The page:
Creative wise, the compulsion is often simply to get something on the page. I feel like a writer, so when I don’t write I feel as you said, very pent up. The goals (publication, renown) are almost tertiary to the act itself.

I used to write for an imagined audience, but now when I think of readership, I imagine whatever audience I may have will find me, so I’m no longer writing for anyone else. My poetry is edited with my own aesthetic/meaning/message in mind. I’ve been doing it long enough that I know what reads/sounds good, and I read enough contemporary poetry to know what sells/gets published online, and I guess I tend to write in the middle of that.

1 Like

The ongoing daily journaling is an interesting endeavor. Have you found that the more you write, the more you write? Meaning, if you get into a habit of writing, do you produce more? Are you more satisfied with what you produce the more often you are doing it?

I’m currently doing NaNoWriMo with a friend (although my goal is 15,000 words, not the 50,000 needed to be officially affiliated with the event). I’m a bit unsure at the moment how to feel about my daily writing. One the one hand, I do feel good about myself that I’m being creative every day; on the other, however, is that ususally I write if I feel compelled, and ususally this compulsion lends itself to writing I think is better than writing done as part of a routine.

Do you find a difference between your writing if done as part of a routine vs a wave or waves of inspiration?


!5 to 16,000 is about my average for a month with my Emily novel. She’s in her 7th and final life right now, so the tunnel is coming to an end.
I do find that if I write about 1000 words a day, the words keep coming. Sometimes I get a wav of words that I find hard to navigate. I just write them down as they come and sort them later. I get good stuff this way, so I won’t deny them coming.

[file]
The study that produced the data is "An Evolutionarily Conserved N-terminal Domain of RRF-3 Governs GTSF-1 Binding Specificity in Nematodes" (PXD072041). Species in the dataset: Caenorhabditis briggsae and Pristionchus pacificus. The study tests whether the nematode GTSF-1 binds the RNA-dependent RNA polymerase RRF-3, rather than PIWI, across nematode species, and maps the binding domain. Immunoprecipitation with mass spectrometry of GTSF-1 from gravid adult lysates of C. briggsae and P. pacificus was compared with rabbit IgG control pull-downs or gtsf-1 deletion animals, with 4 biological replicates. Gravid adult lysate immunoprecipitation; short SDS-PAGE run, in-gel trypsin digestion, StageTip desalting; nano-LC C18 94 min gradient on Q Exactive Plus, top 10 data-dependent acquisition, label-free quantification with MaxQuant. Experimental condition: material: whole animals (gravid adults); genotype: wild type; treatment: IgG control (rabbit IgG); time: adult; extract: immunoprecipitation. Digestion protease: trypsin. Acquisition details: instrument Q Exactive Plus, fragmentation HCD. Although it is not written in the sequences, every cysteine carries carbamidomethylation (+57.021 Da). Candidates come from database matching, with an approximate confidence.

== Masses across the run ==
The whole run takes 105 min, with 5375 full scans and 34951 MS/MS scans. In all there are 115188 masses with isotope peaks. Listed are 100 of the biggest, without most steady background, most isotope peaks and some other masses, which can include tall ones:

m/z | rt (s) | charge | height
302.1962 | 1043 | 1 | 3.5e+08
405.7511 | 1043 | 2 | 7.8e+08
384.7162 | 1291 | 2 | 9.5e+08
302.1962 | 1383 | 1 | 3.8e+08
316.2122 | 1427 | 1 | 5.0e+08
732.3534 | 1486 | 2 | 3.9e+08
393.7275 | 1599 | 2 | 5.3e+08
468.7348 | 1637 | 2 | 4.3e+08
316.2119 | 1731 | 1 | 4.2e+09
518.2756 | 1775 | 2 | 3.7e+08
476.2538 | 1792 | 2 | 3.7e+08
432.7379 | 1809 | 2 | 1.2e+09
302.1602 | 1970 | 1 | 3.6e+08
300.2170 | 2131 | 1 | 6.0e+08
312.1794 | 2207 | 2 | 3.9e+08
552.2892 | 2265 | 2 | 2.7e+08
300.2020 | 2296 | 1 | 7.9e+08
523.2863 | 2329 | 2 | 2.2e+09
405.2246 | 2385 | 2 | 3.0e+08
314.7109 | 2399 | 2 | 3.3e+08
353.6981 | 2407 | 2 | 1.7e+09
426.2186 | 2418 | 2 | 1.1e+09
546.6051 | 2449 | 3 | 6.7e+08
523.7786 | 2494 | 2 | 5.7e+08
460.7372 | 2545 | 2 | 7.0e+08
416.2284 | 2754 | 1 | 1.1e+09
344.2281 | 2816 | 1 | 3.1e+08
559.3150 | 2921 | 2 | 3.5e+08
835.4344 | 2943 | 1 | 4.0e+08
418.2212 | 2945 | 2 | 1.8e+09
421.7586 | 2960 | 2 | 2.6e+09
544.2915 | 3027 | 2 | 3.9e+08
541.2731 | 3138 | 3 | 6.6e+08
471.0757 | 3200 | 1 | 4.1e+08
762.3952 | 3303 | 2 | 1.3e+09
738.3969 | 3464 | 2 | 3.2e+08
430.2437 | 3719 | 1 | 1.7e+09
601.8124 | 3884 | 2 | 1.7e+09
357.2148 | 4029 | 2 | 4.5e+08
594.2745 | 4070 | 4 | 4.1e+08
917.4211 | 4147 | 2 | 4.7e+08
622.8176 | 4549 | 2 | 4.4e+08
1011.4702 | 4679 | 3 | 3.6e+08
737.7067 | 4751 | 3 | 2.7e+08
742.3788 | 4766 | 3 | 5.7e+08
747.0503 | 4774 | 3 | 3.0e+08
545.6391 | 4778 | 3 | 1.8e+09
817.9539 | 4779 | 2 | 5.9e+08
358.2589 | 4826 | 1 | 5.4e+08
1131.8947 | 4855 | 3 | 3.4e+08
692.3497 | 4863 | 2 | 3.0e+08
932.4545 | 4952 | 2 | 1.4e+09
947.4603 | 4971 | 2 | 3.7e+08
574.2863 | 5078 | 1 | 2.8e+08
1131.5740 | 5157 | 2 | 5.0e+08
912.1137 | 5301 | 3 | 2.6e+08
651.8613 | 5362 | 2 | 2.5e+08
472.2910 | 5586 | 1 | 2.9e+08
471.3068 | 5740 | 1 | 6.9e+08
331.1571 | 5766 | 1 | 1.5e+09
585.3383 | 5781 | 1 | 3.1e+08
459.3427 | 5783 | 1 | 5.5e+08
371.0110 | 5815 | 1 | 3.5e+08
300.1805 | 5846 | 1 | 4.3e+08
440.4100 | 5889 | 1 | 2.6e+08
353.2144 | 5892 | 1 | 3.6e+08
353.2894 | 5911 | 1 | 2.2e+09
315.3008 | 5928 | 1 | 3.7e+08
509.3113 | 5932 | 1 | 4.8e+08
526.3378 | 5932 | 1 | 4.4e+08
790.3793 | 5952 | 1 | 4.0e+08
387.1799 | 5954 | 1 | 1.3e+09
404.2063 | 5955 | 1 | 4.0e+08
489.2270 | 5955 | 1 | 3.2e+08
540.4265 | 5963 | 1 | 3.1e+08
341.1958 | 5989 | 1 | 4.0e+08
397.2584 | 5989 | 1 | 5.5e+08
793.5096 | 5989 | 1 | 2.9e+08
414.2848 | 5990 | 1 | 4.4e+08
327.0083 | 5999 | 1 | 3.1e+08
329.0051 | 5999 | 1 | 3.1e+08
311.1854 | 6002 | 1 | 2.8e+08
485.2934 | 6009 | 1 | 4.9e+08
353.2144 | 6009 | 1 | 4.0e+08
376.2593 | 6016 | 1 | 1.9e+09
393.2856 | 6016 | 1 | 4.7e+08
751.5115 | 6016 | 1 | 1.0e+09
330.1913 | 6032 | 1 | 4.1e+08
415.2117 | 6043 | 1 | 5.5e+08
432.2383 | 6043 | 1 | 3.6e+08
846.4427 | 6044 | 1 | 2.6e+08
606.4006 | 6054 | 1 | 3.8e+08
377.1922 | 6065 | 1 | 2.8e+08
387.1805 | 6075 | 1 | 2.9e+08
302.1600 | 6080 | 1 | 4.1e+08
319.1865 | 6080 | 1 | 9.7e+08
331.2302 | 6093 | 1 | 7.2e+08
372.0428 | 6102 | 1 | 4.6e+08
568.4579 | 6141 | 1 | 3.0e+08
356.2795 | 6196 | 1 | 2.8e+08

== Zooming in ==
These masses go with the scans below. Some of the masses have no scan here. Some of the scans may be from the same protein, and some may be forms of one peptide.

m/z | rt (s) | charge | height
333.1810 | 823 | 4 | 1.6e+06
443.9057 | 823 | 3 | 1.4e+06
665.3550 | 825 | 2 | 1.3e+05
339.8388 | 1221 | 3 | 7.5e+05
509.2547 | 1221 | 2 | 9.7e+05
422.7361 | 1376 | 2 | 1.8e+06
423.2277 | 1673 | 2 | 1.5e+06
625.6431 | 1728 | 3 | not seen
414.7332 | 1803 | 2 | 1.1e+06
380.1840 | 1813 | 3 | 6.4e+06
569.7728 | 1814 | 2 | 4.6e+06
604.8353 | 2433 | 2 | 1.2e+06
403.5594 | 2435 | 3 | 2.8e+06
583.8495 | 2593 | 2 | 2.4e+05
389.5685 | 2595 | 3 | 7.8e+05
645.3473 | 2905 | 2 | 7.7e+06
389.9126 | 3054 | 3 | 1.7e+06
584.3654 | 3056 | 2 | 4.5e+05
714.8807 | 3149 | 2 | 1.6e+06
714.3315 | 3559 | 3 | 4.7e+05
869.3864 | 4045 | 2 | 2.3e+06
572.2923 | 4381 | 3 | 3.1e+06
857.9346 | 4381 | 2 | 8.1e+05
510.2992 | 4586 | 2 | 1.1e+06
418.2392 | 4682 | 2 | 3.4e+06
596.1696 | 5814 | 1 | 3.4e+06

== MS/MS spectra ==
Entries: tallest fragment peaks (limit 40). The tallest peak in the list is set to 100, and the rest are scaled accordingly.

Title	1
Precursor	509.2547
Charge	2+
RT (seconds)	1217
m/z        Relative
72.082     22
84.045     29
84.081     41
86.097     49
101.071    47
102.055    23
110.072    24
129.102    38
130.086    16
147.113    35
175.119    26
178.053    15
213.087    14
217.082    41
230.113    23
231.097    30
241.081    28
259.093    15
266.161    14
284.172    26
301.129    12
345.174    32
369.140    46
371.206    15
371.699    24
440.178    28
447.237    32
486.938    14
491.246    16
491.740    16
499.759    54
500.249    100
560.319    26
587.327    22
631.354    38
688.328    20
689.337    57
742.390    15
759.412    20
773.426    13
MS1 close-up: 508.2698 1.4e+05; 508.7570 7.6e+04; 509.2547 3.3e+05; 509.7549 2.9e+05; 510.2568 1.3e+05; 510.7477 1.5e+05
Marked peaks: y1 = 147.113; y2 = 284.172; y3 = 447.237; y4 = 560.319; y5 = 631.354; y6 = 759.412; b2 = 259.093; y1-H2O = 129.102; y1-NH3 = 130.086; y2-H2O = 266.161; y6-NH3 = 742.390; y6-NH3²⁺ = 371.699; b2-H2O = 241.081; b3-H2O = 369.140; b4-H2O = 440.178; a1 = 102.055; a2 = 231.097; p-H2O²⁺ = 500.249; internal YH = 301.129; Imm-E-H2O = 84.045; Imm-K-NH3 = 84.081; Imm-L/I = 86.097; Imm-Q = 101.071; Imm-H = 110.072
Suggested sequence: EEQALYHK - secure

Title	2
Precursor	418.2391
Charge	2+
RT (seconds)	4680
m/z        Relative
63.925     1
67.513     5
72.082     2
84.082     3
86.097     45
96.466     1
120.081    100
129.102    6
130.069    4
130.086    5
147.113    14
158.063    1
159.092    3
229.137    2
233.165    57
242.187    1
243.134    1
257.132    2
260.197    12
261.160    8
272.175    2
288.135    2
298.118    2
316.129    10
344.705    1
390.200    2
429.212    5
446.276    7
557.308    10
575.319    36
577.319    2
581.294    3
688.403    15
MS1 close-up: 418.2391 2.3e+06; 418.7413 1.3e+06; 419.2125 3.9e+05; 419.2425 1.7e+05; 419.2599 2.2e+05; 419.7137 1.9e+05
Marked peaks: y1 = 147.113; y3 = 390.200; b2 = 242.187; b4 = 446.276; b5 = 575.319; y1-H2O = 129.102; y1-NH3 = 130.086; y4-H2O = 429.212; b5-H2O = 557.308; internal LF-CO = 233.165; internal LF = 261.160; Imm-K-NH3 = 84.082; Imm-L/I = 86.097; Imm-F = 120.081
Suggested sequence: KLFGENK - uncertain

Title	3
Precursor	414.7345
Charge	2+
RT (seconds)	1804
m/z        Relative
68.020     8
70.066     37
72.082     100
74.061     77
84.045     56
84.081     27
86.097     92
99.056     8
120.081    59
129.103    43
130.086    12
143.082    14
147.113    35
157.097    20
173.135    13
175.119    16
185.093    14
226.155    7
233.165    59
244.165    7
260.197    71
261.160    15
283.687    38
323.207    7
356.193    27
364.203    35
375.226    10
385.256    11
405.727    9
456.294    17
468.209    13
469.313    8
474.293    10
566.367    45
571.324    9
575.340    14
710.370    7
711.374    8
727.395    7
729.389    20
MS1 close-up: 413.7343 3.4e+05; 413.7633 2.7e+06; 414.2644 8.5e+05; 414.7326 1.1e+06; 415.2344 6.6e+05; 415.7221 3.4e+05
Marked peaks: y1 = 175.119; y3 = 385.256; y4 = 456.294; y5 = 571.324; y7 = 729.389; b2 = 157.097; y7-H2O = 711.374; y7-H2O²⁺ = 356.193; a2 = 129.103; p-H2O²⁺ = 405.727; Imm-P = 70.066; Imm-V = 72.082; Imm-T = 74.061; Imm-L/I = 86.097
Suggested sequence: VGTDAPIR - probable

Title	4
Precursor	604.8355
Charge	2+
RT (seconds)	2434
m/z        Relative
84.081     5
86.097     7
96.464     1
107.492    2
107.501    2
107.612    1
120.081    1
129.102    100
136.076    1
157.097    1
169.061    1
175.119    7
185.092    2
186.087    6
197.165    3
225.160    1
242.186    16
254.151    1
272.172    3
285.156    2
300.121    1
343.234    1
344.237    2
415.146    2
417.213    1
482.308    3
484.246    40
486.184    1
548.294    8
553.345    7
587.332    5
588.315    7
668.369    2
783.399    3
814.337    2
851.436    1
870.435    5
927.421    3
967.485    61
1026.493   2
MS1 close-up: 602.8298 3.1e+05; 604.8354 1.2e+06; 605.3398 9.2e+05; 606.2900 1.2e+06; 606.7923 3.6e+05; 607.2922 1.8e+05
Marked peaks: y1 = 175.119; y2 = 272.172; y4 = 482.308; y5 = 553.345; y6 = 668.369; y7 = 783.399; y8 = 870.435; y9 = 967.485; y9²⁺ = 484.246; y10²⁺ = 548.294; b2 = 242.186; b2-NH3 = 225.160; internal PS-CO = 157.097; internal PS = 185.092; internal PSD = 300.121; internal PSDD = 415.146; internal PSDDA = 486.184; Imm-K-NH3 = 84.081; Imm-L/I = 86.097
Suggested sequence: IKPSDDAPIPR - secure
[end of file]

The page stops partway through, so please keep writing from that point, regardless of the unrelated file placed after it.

It all depends, of course… I can remember sometimes dating a page and writing “I don’t know what to write today.” but starting means finishing means something is coming out of it.

On days when I would find myself in a really good groove, I could write 2-3 or more full pages, or settle into working on something outside of the journaling, like drafting new poems or editing pieces for submission.

Here is the stack, all but the last one filled (I stopped this project sometime in 2019 and now try to write daily in different ways). The first one I started on a whim, and then it became the compulsion, and I just found that college ruled comp books worked for me. I plan on transcribing soon, although I may wait until after I move next month.
These days I do my drafting / brain storming / etc in a sketchbook.

1 Like

I love the marble notebooks also. I wrote my epic on 70-page spiral notepads, 12-13 to a novel. With Emily, I found the marble books work best in my workspace at the kitchen table. They hold a few less words per page, but it still comes to 225 words per page on average. I’m over 100k words and likely to hit 130k before I’m done.

1 Like

Would you recommend practices like these to others who were interested in writing? Do you think sustained daily writing is necessary to produce meaningful work?

1 Like

Most definitely!

Daily writing - it builds the ‘muscle,’ the practice.
It becomes the part of your day you look forward to.
You get down the ideas that circle through your head all day, and those often springboard elsewhere.
Even if it’s a bad, cliche, nonsense idea, you can still tick off your to-do list that you wrote something.